What is Complex Sleep Apnea?
If you are interested in learning and understanding complex sleep apnea, then the following article should be of immense help to you. Sleep Apnea has always had two distinct apnea categories, obstructive sleep apnea and central sleep apnea, however in recent times experts believe that there are a number of under-recognised class of patients who display symptoms of both the above-mentioned types of sleep apnea. These class of patients have not been able to get rid of their sleep apnea symptoms even after applying the common treatment techniques that are applied such as the continuous positive airway pressure machine. Hence experts believe that such patients fall under a new, third category known as Complex Sleep Apnea, which requires novel treatment techniques and therapies.
To understand complex sleep apnea better, lets quickly recap the causes of the other two types of sleep apnea. The most common, obstructive sleep apnea results in breathing difficulties due to physical causes of disruption in the air passage. On the other hand, central sleep apnea occurs due to certain abnormalities in that part of the nervous system that controls and regulates respiration. The third type, Complex sleep apnea is a combination of the other two categories, as it results in sleeping problems that occur due to both physical and neurological causes.
Symptoms of complex sleep apnea
It is rather interesting to understand how experts and researchers now strongly believe that this third category of complex sleep apnea exists, and how they came about this conclusion. Doctors have often, for years now, found that there are a number of patients who were believed to have obstructive sleep apnea, but who failed to recover completely even after the continuous positive airway pressure (CPAP) machine was used to improve the breathing. Doctors found that these patients still displayed moderate, and at times even severe, symptoms of sleep apnea even after using some of the best available techniques. In addition, often when such patients were put on the CPAP machines, they displayed signs and symptoms, which are usually associated with central sleep apnea patients. As a result it was evident that something was not quite right, and hence an attempt was made to study these patients and categorise them separately, which is now referred to as the complex sleep apnea category, so that they could receive appropriate treatment and care.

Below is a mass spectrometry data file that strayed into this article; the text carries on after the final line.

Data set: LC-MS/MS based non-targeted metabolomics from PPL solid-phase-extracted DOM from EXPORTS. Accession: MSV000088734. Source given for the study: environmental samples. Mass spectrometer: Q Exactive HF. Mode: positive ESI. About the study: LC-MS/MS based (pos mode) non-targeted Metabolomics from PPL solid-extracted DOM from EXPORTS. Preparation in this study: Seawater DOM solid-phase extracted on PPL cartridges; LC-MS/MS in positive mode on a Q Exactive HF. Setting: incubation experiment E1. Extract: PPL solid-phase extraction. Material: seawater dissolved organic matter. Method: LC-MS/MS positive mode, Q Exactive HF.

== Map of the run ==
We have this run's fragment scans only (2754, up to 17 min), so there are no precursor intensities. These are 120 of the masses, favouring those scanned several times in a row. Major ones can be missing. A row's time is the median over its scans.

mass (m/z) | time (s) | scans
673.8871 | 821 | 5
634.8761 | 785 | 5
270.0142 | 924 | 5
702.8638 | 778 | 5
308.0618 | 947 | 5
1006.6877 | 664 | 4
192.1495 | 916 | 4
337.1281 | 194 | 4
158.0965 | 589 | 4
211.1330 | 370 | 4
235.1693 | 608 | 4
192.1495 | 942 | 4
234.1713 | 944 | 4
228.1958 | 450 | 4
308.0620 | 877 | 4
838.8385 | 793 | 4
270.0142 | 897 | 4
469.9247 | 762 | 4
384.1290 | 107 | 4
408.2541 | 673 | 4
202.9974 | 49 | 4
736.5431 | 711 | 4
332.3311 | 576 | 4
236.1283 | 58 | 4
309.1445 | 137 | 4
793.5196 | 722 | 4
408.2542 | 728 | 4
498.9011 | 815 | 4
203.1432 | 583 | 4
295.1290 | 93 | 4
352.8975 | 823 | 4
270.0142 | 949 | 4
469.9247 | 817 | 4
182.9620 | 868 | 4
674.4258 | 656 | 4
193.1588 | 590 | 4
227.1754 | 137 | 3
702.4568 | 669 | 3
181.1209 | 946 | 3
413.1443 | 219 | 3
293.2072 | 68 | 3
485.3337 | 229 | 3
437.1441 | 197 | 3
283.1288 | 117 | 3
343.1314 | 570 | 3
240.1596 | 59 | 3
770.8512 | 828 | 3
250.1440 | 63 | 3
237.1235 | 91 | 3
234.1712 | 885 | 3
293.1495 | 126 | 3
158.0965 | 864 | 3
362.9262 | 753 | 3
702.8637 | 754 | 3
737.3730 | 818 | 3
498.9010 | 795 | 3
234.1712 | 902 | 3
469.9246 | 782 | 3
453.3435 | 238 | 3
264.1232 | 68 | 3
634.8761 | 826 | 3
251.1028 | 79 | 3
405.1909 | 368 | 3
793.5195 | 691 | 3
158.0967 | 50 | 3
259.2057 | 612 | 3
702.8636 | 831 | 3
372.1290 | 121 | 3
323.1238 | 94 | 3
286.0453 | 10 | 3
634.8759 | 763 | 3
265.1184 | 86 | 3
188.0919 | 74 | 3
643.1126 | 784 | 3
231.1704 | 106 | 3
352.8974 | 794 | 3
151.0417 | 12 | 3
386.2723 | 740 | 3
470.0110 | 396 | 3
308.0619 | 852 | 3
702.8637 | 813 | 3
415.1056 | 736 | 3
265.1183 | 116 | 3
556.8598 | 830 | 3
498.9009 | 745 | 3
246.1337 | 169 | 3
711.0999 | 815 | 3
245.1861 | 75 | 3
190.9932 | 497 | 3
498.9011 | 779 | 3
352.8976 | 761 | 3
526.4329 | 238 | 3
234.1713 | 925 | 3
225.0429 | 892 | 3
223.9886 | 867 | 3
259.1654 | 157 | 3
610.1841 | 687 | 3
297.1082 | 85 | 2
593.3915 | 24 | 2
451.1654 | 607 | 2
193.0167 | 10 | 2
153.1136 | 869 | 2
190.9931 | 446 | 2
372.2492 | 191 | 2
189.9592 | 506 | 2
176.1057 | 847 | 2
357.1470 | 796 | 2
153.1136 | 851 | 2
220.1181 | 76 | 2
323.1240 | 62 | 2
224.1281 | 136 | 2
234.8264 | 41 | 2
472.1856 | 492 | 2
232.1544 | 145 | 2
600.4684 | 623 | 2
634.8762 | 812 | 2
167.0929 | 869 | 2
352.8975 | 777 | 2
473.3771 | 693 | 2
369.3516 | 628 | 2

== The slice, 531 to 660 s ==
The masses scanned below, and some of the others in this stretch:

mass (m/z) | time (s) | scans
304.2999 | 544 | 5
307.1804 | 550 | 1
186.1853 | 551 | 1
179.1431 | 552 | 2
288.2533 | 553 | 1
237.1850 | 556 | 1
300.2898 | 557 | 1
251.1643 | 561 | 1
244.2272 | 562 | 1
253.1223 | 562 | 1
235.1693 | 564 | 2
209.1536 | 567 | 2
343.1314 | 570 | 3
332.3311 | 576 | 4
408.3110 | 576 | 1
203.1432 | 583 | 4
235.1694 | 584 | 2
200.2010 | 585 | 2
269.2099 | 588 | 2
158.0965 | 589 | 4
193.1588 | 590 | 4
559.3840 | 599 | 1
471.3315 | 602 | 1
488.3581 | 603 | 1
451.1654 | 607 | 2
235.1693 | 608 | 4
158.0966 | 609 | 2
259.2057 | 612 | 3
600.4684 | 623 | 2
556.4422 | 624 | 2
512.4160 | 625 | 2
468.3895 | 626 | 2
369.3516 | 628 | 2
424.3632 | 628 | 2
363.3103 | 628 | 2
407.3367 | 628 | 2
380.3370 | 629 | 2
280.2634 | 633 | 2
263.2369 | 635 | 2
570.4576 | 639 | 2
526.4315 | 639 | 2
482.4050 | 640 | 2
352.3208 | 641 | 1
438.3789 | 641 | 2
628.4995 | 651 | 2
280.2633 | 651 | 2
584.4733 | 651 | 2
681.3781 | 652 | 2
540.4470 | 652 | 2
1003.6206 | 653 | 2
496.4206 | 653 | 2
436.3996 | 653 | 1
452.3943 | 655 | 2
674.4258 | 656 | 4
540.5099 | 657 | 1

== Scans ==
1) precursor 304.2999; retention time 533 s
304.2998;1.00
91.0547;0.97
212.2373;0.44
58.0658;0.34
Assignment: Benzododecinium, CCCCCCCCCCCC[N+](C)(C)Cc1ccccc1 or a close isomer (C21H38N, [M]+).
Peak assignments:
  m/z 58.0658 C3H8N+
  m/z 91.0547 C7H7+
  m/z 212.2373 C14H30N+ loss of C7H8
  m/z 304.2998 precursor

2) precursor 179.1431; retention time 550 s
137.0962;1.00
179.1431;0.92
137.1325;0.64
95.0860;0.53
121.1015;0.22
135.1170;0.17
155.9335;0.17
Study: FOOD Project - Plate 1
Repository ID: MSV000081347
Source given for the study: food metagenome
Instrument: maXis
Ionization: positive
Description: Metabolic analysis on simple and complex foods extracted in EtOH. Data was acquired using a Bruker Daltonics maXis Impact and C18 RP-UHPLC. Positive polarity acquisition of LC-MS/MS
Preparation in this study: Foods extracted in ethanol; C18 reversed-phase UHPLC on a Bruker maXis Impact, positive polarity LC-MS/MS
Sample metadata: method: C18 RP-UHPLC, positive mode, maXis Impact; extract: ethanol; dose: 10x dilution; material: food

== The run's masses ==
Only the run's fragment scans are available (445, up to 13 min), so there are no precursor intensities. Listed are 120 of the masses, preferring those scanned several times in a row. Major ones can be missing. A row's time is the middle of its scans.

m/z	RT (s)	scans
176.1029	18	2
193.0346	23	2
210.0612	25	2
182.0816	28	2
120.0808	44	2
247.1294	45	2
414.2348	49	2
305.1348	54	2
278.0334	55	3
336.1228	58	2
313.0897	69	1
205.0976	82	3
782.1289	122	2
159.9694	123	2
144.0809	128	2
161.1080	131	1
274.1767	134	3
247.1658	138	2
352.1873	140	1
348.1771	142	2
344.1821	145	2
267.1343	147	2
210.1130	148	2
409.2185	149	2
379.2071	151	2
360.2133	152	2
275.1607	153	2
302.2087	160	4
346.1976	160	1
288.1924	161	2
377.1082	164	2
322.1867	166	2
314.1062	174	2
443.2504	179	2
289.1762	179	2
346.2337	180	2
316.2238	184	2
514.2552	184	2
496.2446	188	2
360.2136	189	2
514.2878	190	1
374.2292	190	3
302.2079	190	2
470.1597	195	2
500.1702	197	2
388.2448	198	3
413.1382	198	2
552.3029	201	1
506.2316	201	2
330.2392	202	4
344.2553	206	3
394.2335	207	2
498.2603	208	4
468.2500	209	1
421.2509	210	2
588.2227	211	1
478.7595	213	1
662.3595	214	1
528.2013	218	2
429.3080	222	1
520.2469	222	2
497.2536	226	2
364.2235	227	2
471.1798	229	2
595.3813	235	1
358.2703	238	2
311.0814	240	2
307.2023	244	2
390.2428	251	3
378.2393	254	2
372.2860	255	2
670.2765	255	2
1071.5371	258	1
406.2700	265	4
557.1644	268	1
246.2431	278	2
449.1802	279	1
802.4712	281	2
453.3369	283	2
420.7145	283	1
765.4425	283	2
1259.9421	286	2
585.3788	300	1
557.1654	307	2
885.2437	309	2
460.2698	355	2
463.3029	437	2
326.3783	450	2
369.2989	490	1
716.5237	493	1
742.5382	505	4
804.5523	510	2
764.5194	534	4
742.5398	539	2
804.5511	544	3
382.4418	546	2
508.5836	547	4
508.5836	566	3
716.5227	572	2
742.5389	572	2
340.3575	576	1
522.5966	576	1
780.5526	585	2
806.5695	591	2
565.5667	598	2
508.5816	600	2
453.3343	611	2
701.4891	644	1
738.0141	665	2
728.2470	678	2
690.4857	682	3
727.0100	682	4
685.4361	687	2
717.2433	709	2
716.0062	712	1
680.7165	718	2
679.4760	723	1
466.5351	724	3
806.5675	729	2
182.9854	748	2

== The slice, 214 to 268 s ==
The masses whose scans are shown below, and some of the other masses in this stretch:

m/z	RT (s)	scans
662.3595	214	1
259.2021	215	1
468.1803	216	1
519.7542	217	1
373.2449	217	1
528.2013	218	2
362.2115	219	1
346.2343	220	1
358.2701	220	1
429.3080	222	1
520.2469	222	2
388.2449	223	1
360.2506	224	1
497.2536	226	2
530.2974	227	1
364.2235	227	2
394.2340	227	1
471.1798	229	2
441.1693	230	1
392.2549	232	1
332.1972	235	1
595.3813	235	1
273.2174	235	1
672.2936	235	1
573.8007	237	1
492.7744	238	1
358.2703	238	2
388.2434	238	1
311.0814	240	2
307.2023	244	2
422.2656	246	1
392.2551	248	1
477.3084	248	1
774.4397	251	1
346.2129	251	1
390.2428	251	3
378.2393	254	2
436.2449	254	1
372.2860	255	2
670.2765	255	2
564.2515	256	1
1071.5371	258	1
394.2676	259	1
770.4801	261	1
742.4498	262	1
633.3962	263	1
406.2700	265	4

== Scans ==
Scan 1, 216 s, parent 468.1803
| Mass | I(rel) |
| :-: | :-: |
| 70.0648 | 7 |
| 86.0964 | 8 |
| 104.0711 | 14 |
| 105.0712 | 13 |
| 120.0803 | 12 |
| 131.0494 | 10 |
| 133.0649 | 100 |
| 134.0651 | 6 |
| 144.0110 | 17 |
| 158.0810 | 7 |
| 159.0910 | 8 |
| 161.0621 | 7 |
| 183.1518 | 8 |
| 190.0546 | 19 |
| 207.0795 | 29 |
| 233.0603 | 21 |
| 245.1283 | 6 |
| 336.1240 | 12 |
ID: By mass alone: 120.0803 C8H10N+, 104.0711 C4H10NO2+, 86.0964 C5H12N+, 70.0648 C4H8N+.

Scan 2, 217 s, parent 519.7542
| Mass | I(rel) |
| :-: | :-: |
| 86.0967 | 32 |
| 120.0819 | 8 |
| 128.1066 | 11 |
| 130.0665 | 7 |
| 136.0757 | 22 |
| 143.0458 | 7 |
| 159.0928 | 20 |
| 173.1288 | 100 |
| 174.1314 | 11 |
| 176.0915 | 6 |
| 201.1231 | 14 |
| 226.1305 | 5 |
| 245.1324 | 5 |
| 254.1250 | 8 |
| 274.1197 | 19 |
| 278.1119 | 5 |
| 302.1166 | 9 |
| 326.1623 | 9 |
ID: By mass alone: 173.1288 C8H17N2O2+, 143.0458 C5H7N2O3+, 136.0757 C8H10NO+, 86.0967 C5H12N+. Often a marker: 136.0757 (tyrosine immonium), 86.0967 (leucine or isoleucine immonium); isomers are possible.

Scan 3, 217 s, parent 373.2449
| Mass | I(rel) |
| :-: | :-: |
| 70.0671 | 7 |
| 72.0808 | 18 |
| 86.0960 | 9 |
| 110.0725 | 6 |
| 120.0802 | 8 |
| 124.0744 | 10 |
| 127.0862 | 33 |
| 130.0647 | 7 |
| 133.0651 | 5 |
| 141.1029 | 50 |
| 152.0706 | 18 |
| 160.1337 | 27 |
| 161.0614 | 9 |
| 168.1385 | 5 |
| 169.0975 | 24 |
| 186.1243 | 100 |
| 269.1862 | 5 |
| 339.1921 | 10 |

As a result a large-scale study was conducted on above 200 patients with sleep apnea, to study mainly the prevalence of the complex sleep apnea disorder. The experts undertaking the study determined if the patient suffered from complex sleep apnea if he/she no longer showed major signs of obstructive sleep apnea once the CPAP machine was used, but still showed some signs of central sleep apnea, or even a respiratory pattern commonly associated with sleep apnea, known as the Cheyne-Stokes respiratory pattern.
After conducting the study on the sample population over a month, the results indicated that about 84% of the patients had obstructive sleep apnea, 15% has complex sleep apnea, and the remaining had central sleep apnea.